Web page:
All-electric injection molding: Cleanroom compatible but lacking in power

What?

All-electric injection molding machines are increasingly replacing hydraulic machines, particularly in cleanroom environments. They are driven by digitally controlled servo motors that operate efficiently and at high speeds.[1] Each axis is controlled by an independent motor for injection, extruder, clamping and ejection.[2] Unlike hydraulics, all-electrics do not rely on multiple parts driven by pumps that require hydraulic fluid (i.e., oil), the need for which is a major source of variability in operation. Furthermore, all-electrics do not require an intricate filtering system to keep [oil] clean and ensure proper valve operation,[1] like hydraulic machines. All-electric processes do not vary over time since they have no hoses to expand, no valves to potentially stick and no hydraulic fluid to heat up or compress.[3]

Why?

Use of all-electric molders not only improves reliability, but can dramatically decrease operation costs. They typically use less power since they consume no energy when idle, generate less waste materials, are easier to cool, can carry out multiple tasks simultaneously, and produce plastics more consistently. Their standardization is easier to perform, as is validation, diagnostics, and trouble-shooting. The machines themselves are quieter, which improves the workroom environment.

Importantly, all-electric molders are cleanroom compatible because they do not use oil. Oil moving in and out of the reservoir in hydraulic machines can be released into the air as a mist, often contaminating the output product. This is particularly relevant in the field of medical device—such as syringes, bandages, and surgical implants—manufacture, which must meet sanitation standards (see: FDA,[4] WHO,[5] and the European Commission[6]).

Other high-volume/mass-produced plastics such as automotive parts and containers can also benefit from all-electric injection molding.[2]

Who Where When?

All-electric injection molder manufacturers are continually improving their machines, for increasingly specialized (or increasingly general) use.[7] Major manufacturers include: Nissei, Milacron, Niigata, Sumitomo, and Toshiba.

How?

Run by computers, all-electrics have precision control over their moving parts. This is essential for operation free from error, and for operation by less-experienced workers.

Recent developments in valve gates have improved hot runner systems. Hot runners have long made processing more efficient and cost effective while improving part quality. However, in cleanroom applications, those benefits have been offset by the need to use pneumatic hot runners with slower response times and weaker closing forces. Enter a new solution in hot runner technology: the electric valve gate (EVG) hot runner system…The EVG delivers the powerful, fast, positive shut-off needed for faster cycle times, reduced material waste, and better part quality. It integrates well with the all-electric injection molding machines commonly used in medical environments.[3]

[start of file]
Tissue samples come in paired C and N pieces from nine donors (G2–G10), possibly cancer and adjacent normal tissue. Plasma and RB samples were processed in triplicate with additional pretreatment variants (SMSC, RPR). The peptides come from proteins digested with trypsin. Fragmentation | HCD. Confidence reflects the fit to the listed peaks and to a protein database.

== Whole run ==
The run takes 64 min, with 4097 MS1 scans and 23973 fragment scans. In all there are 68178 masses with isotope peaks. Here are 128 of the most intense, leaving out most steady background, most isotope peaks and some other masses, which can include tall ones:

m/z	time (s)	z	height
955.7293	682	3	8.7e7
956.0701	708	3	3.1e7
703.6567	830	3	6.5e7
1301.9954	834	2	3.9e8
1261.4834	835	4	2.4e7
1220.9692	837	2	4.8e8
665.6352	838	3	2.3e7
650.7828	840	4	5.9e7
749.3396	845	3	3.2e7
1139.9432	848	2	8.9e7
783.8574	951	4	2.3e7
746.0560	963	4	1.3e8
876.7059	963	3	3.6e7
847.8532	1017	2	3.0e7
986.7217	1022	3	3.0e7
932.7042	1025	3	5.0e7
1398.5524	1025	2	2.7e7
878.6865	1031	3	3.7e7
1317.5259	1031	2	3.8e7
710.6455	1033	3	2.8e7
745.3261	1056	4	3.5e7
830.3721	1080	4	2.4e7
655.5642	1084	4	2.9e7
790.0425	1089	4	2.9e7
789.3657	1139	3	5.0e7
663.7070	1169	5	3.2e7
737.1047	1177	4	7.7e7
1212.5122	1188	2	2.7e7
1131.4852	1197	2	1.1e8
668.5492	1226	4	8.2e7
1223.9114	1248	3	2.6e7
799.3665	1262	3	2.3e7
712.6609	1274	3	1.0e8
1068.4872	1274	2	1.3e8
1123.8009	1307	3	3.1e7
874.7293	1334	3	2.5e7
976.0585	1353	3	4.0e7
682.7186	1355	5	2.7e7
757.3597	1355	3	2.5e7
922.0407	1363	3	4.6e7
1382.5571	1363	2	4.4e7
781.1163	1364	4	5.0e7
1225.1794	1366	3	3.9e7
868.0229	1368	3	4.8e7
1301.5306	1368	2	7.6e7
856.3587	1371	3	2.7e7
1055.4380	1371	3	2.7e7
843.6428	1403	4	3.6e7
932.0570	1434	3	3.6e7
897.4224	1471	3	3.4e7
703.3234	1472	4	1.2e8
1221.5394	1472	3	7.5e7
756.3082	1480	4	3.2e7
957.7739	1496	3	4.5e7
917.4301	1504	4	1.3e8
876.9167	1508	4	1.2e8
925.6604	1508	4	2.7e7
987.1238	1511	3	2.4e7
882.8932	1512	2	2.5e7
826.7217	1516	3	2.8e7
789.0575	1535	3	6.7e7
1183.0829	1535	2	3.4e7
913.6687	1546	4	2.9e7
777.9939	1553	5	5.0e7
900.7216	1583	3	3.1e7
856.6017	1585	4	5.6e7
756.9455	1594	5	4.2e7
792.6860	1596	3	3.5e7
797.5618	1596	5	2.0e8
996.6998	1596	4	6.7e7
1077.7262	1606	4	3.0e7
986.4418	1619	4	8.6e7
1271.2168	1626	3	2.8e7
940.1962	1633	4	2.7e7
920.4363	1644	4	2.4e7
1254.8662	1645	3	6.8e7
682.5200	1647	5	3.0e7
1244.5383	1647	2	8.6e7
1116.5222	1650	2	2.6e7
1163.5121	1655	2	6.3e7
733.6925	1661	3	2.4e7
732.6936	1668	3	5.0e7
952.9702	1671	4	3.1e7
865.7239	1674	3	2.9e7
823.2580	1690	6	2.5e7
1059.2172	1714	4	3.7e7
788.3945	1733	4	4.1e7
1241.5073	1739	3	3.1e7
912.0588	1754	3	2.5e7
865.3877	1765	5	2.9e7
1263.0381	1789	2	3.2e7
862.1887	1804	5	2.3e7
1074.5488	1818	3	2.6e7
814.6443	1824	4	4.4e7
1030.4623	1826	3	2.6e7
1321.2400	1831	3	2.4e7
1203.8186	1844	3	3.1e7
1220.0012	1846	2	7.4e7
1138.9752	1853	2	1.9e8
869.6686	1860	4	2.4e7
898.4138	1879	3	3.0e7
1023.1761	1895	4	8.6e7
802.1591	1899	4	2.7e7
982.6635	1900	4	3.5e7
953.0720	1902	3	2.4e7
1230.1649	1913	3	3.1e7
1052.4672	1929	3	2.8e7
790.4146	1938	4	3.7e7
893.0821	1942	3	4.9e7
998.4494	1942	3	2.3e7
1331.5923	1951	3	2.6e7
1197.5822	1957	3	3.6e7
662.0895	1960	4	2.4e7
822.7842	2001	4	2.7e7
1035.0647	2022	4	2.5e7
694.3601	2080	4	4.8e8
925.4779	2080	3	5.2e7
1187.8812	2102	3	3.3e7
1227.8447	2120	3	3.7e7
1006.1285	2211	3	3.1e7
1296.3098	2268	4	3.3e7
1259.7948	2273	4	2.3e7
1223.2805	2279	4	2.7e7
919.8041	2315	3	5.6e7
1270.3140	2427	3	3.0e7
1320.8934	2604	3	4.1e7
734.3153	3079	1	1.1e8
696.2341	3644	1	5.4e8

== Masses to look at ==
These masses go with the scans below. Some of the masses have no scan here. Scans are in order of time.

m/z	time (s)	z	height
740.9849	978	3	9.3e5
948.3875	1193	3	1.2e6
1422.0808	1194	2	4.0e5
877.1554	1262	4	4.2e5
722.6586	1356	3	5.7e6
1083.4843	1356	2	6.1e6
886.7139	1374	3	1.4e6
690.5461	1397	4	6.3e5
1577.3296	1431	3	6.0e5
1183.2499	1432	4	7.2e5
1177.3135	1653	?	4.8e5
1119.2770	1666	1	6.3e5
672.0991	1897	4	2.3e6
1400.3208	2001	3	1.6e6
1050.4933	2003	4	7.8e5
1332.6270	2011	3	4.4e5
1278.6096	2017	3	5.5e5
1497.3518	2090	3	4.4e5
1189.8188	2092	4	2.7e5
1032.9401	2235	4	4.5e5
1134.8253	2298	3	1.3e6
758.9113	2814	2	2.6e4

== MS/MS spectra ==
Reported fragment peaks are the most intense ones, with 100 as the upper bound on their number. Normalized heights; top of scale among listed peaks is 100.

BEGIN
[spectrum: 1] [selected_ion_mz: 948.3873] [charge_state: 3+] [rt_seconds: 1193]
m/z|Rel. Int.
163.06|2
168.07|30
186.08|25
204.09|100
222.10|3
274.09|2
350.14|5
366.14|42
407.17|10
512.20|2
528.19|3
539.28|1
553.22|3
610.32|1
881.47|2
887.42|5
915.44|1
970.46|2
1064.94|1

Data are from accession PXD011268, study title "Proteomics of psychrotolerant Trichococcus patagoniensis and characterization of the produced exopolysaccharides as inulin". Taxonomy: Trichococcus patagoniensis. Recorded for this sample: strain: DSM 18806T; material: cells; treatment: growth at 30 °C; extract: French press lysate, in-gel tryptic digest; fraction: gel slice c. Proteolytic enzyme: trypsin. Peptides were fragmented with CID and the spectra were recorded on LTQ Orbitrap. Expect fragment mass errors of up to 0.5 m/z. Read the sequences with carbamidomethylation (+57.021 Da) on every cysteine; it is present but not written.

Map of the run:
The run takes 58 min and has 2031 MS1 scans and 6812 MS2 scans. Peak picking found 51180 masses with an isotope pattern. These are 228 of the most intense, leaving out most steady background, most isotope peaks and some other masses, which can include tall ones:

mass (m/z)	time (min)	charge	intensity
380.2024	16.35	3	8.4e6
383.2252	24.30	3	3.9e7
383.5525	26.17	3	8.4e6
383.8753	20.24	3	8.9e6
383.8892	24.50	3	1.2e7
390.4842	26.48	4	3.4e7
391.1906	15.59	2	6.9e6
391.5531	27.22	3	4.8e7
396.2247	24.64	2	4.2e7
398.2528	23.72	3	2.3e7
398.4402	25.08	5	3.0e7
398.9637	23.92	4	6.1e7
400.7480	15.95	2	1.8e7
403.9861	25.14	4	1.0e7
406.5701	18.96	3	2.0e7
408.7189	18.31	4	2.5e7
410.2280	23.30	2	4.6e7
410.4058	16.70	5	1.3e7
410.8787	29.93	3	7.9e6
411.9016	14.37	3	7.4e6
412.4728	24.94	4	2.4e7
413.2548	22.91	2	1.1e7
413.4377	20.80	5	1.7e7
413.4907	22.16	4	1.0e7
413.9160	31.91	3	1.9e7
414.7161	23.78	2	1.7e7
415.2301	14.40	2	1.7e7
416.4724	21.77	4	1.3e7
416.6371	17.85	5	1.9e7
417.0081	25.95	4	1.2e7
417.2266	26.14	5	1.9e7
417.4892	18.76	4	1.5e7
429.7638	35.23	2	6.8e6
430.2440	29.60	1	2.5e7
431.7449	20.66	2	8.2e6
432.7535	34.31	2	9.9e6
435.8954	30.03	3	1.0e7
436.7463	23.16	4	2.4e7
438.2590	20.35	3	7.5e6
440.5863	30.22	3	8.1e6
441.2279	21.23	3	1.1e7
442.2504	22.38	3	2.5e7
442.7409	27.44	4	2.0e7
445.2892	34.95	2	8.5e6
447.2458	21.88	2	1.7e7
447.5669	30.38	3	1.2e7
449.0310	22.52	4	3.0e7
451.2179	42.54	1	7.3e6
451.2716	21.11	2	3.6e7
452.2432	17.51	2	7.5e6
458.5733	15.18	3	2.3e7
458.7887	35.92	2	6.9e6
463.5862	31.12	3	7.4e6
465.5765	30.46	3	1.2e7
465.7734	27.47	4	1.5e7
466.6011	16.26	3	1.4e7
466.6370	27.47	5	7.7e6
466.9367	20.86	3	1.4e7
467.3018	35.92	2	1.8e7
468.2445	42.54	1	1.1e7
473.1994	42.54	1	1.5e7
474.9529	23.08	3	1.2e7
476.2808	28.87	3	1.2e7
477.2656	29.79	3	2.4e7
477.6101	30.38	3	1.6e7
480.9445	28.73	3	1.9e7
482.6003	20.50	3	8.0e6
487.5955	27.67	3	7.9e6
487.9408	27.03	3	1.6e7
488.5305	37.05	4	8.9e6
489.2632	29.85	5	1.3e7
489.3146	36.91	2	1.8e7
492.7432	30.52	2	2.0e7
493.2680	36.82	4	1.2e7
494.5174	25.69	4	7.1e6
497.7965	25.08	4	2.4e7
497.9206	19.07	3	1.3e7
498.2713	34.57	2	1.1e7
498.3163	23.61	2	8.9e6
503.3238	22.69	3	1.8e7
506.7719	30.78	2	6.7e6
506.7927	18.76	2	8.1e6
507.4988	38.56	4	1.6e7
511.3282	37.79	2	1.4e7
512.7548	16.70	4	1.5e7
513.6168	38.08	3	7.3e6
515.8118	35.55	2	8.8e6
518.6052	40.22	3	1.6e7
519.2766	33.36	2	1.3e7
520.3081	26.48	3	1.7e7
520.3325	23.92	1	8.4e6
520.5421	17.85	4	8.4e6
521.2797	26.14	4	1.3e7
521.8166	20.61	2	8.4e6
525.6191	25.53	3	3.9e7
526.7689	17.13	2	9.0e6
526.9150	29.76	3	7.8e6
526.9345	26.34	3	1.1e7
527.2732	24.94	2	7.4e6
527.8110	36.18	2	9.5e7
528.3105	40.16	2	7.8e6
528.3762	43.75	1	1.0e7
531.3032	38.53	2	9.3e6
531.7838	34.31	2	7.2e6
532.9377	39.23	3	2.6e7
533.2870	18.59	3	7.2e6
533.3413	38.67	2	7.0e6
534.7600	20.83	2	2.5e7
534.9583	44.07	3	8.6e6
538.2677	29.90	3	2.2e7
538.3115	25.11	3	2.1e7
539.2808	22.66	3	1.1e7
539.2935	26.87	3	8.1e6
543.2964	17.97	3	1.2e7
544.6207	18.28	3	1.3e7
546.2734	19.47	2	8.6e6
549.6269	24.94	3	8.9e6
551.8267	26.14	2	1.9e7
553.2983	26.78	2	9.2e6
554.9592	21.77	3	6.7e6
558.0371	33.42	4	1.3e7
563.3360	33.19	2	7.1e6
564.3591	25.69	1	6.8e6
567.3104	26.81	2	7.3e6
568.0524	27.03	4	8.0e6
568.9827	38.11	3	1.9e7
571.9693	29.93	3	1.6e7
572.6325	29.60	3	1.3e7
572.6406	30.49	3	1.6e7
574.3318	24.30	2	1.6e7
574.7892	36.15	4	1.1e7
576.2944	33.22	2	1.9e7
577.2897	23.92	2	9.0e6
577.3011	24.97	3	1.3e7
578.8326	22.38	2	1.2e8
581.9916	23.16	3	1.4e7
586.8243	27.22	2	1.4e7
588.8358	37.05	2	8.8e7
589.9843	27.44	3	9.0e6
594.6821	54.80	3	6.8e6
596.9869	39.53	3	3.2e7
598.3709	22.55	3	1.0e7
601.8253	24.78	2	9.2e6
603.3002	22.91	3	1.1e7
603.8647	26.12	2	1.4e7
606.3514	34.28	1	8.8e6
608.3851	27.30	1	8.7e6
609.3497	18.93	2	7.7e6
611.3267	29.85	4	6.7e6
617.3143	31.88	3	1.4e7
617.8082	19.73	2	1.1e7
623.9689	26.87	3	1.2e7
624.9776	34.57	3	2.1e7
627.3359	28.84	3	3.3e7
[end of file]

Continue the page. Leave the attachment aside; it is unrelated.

These gates operate with controllable speeds and can improve the co-injection process needed for the fabrication of larger plastics, which require sequencing.

But?

All-electrics tend to have less power than hydraulic machines and may not provide enough force to fill a mold.  To remedy this, molders are increasingly using hybrid machines. However, while a typical hybrid machine has an electric screw drive, three of the four axes are hydraulic—the hoses, valves and pumps associated with a hydraulic system are still part of the machine. So, much of the unreliability of hydraulic machine is incorporated into the hybrid.

New-generation hybrid molders can get  “…all the benefits of an electric machine, but with injection rates up to 300+ cubic inches per second (compared to all-electric machines, which top out around 100). These rates are necessary especially for applications with thin-walled parts with high length over thickness (L/T) ratios, in which the material must fill the entire part before setting in the thinnest areas”.[2]

Literature

All recent work on medical device design and manufacture are reported as patents. For example:

J. L. Parker, Methods of forming feedthroughs for hermetically sealed housings for active implantable medical devices using two-material powder injection molding, WO2011066478 A1.

M. Reiterer, Method of manufacturing a cofired feedthrough including injection molding a ferrule for a medical device, WO2011025667 A1.

K. Hayakawa, Method of producing medical device and medical device assembly, WO2009119670 A1.

Background

Injection Molding Machines, F. Johannaber, Hanser Gardner Publications, 2007.

Injection Molding Handbook, Dominick.V. Rosato, Donald V. Rosato, M.G. Rosato, Springer, 2000.

References

  1. It's electric: Injection molding machines get a jolt, 23 June 2011.
  2. Electric injection molding basics, Accessed 1 September 2011.
  3. Advantages of all-electric technology for molding, Accessed 1 December 2010.
  4. Overview of device regulation, Accessed 1 September 2011.
  5. Medical devices, Accessed 1 September 2011.
  6. Medical devices, Accessed 1 September 2011.
  7. Injection molding machinery product watch, Accessed 1 September 2011.

Books